The centerpiece of the Sacramento Bee’s Sunday Business section featured an in-depth article about the establishment of a center for agricultural and natural resource sustainability and an accompanying undergraduate degree program at UC Davis. Quoted were Neal Van Alfen, dean of the College of Agricultural and Environmental Sciences; Janet Broome, associate director of the Sustainable Agriculture Research and Education Program; and Steve Kaffka, Cooperative Extension associate specialist with the Department of Agronomy and Range Science and director of UC Davis’ Long Term Research on Agricultural Systems project. Van Alfen invites interest groups and the public to address the future of the college's sustainable-farming efforts at a town hall meeting being held Friday, July 25, 2 p.m., at the Heidrick Western Center for Agricultural Equipment, UC Davis.

Sacramento Bee story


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Biotech: Pro and Con
In a Contra Costa Times article exploring the benefits and risks of bioengineered food from the point of view of scientists, Neal Van Alfen, dean of the College of Agricultural and Environmental Sciences, notes that biotechnology has reduced pesticide use. Van Alfen also says that risk needs to be taken seriously, and examined on a case-by-case, crop-by-crop basis.

Jump into the fray!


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Food and Wine for the 21st Century
James Wolpert, chair of the Department of Viticulture and Enology, and Robert Mondavi are quoted in this extensive San Jose Mercury News story about UC Davis' plans for the Robert Mondavi Institute for Wine and Food Science. The article details the less-than-pristine state of UC Davis’ current viticulture facilities and the institute’s plans for the future, including a new brewery and renovated vineyards.

Complete article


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CCIA Offers Organic Certification
A reminder: the California Crop Improvement Association Organic Certification Program at UC Davis is a designated organic certifying agency serving domestic and international farmers, processors, and handlers of agricultural products. CCIA is the only USDA-accredited certifier associated with California’s UC or state college system.

More information

Chip Sundstrom
Executive Director
Foundation Seed Certification Service
[email protected]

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Free Public Lecture by Nobel Laureate Norman Borlaug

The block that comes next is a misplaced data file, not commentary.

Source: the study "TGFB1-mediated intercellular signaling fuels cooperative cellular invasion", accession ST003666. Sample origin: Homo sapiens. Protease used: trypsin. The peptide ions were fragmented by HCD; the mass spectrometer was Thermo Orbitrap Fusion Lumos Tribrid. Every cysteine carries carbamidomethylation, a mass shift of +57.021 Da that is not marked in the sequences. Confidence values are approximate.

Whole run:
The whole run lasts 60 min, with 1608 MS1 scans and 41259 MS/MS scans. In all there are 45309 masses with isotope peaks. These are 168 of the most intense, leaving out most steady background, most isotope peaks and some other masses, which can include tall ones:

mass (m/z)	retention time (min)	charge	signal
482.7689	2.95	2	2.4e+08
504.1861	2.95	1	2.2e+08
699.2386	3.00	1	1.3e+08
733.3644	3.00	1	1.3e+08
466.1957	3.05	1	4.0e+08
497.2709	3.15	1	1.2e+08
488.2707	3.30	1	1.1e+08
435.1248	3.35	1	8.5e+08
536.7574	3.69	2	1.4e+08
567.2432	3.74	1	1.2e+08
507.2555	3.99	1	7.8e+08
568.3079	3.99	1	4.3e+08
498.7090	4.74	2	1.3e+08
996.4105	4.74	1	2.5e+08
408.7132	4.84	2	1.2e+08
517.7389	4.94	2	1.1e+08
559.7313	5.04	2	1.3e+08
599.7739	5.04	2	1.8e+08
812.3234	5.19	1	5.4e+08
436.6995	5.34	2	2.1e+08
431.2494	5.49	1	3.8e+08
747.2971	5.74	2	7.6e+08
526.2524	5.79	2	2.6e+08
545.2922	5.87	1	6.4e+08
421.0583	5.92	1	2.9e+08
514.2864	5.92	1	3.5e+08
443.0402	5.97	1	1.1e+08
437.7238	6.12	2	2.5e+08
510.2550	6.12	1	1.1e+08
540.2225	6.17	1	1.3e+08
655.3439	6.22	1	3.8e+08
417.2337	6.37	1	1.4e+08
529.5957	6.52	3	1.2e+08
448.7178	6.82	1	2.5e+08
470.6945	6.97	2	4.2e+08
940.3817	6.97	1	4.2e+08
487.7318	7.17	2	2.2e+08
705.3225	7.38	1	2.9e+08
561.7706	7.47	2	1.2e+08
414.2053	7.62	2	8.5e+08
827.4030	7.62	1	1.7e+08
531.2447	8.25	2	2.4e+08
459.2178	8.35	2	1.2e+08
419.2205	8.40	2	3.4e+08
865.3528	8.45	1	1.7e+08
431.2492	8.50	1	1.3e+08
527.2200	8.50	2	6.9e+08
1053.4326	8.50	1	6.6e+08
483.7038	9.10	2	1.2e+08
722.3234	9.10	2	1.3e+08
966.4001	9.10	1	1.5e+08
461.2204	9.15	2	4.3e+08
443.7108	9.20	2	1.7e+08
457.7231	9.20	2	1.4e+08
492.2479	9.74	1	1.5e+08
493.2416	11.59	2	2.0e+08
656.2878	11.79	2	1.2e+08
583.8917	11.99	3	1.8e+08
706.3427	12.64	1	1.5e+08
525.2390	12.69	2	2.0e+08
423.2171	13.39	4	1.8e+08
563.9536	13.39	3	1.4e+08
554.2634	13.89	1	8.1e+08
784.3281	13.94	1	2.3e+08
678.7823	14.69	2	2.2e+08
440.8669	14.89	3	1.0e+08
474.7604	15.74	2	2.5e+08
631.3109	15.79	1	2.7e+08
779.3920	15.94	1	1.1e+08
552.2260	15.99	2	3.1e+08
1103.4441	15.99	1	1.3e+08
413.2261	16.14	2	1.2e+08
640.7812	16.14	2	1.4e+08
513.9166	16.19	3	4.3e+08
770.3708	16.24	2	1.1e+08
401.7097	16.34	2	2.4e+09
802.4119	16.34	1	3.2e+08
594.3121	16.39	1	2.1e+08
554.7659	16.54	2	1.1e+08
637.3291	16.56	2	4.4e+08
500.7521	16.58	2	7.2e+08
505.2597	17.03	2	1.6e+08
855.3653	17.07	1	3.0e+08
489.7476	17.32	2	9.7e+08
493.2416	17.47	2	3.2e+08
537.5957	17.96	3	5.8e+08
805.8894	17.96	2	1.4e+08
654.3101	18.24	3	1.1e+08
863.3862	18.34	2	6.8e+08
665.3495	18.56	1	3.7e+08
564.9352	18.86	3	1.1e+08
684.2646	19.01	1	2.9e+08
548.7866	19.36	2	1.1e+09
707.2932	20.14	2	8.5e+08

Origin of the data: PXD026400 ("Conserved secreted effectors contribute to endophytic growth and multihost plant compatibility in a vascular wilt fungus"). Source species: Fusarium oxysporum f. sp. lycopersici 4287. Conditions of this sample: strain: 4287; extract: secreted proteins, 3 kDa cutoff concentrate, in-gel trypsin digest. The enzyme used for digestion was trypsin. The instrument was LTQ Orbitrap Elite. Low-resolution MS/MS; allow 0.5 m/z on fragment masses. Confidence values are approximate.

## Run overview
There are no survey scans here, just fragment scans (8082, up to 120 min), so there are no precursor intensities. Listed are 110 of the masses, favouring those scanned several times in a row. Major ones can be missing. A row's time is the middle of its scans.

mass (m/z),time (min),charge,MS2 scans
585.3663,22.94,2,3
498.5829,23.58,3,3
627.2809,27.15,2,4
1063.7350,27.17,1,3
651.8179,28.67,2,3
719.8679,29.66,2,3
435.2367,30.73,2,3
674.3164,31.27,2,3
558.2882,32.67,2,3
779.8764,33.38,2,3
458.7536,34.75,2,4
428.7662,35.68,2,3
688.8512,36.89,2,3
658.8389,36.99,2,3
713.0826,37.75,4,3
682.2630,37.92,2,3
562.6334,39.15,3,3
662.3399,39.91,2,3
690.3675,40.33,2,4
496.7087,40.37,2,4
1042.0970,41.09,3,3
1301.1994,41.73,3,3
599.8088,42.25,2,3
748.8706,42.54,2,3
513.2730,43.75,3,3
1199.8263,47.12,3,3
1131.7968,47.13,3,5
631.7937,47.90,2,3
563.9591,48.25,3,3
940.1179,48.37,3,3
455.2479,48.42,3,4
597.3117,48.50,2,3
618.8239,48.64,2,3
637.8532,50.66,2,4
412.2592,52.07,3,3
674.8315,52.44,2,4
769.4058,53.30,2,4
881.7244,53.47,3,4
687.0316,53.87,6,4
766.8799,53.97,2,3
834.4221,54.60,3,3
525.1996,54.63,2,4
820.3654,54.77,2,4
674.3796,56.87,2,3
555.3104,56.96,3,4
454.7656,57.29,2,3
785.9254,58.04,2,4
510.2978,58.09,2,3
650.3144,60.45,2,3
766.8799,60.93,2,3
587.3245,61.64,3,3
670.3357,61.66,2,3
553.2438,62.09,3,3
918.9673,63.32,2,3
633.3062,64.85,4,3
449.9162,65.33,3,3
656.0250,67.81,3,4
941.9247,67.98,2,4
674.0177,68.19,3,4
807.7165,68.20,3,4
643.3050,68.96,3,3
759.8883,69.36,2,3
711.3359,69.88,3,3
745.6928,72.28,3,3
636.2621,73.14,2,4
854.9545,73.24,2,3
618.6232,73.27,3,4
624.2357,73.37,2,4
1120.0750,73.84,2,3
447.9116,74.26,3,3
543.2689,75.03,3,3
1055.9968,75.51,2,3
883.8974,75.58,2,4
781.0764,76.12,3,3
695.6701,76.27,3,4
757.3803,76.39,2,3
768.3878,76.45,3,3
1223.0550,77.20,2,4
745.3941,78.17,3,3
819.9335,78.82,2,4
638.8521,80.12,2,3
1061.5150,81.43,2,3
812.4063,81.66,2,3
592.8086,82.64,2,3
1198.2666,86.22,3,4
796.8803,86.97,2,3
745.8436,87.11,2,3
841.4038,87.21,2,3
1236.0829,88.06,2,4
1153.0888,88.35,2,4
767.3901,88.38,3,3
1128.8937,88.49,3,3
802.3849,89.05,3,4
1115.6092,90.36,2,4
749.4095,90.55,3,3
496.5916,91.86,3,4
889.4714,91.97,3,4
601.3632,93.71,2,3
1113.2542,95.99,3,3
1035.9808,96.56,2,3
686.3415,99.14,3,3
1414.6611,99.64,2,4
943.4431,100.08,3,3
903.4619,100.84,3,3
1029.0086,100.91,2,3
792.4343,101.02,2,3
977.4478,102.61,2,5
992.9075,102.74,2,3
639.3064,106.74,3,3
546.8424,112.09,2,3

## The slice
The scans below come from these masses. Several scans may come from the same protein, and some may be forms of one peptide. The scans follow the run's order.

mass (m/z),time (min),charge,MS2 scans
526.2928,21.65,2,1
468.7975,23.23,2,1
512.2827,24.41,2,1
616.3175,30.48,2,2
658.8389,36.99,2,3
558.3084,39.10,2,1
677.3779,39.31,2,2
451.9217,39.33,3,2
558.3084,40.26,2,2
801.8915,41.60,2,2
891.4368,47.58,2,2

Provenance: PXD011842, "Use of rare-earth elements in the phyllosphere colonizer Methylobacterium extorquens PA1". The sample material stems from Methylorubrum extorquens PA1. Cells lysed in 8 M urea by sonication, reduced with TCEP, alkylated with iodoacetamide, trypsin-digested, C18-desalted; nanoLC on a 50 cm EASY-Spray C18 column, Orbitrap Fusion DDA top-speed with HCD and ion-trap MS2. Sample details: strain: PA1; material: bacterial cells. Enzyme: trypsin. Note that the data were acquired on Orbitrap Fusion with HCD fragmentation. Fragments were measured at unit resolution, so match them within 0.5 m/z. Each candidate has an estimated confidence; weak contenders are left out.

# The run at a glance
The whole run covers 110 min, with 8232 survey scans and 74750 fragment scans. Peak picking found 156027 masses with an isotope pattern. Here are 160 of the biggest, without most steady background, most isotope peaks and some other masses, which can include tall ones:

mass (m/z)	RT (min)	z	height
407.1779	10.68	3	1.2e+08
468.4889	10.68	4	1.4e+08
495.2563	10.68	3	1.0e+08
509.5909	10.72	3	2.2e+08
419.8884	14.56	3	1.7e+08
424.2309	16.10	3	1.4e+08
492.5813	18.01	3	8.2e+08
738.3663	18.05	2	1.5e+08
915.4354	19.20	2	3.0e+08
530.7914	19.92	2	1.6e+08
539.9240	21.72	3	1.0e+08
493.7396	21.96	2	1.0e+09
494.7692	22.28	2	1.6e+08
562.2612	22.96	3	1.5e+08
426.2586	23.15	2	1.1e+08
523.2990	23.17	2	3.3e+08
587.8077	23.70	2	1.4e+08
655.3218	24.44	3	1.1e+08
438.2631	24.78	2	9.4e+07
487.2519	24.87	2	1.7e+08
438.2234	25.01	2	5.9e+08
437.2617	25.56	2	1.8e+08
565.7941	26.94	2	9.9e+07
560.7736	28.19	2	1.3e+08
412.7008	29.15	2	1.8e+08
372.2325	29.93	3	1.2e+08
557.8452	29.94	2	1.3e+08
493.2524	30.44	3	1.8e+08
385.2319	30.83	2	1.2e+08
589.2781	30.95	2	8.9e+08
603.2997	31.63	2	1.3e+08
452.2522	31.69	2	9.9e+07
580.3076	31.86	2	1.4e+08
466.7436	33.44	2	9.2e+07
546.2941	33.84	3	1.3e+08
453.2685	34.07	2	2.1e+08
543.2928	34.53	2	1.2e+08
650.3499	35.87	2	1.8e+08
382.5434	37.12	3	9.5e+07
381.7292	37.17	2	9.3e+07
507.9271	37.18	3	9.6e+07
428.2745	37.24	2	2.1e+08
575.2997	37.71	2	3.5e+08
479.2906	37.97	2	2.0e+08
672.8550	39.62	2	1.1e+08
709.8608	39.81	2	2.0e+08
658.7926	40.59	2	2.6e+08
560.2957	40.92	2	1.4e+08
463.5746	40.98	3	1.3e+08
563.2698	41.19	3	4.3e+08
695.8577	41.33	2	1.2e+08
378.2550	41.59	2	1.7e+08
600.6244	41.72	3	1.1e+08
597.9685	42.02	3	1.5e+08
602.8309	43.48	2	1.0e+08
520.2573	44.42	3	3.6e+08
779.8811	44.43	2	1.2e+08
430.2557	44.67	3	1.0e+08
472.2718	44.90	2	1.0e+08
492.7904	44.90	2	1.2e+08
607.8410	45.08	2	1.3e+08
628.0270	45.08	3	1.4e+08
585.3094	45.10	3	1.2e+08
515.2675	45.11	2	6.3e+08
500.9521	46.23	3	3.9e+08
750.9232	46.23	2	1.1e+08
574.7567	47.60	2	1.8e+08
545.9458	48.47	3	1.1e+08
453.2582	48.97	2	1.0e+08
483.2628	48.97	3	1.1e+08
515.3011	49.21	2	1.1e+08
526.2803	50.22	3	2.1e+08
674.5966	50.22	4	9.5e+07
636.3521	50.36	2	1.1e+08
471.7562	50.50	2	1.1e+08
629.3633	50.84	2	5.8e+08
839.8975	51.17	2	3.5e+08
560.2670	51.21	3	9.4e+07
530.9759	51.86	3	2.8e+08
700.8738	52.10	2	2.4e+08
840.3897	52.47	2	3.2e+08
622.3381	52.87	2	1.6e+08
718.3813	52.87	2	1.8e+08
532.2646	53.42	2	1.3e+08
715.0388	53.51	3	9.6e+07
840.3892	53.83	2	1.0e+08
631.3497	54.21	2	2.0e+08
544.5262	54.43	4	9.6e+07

Nobel Laureate Norman Borlaug will present a free public lecture, Thursday, July 10, 7:30-9:00 p.m., in 145 Dwinelle Hall, UC Berkeley. Borlaug was awarded the 1970 Nobel Peace Prize for developing methods to help the world's poorest nations feed themselves -- methods that sparked what today is known as the "Green Revolution." In 1985, Borlaug created the World Food Prize, an international award recognizing the achievements of individuals who have advanced human development by improving the quality, quantity or availability of food in the world.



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Ag Health and Safety Conference
The Western Center for Agricultural Health and Safety at UC Davis will sponsor a San Francisco conference for health care professionals, veterinarians, university researchers, agribusiness representatives, rural residents and government officials. The goal of the conference is to exchange information that will help reduce or eliminate chronic illnesses and injuries associated with agricultural work.

More information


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Visit CA&ES Currents online at http://caes.ucdavis.edu/NewsEvents/News/Currents/default.aspx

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CA&ES Currents, the faculty/staff newsletter of the College of Agricultural and Environmental Sciences at UC Davis, is distributed every other Friday. News deadline is noon Monday preceding Friday publication. Send inquiries to Ann Filmer, [email protected]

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Issue Editor:

 

Bob Debarge

 

[email protected]

 

 

Contributors: Donna Gutierrez, Thomas Kaiser, Susan Kancir, Rhoda McKnight, Neal Van Alfen, John Weston.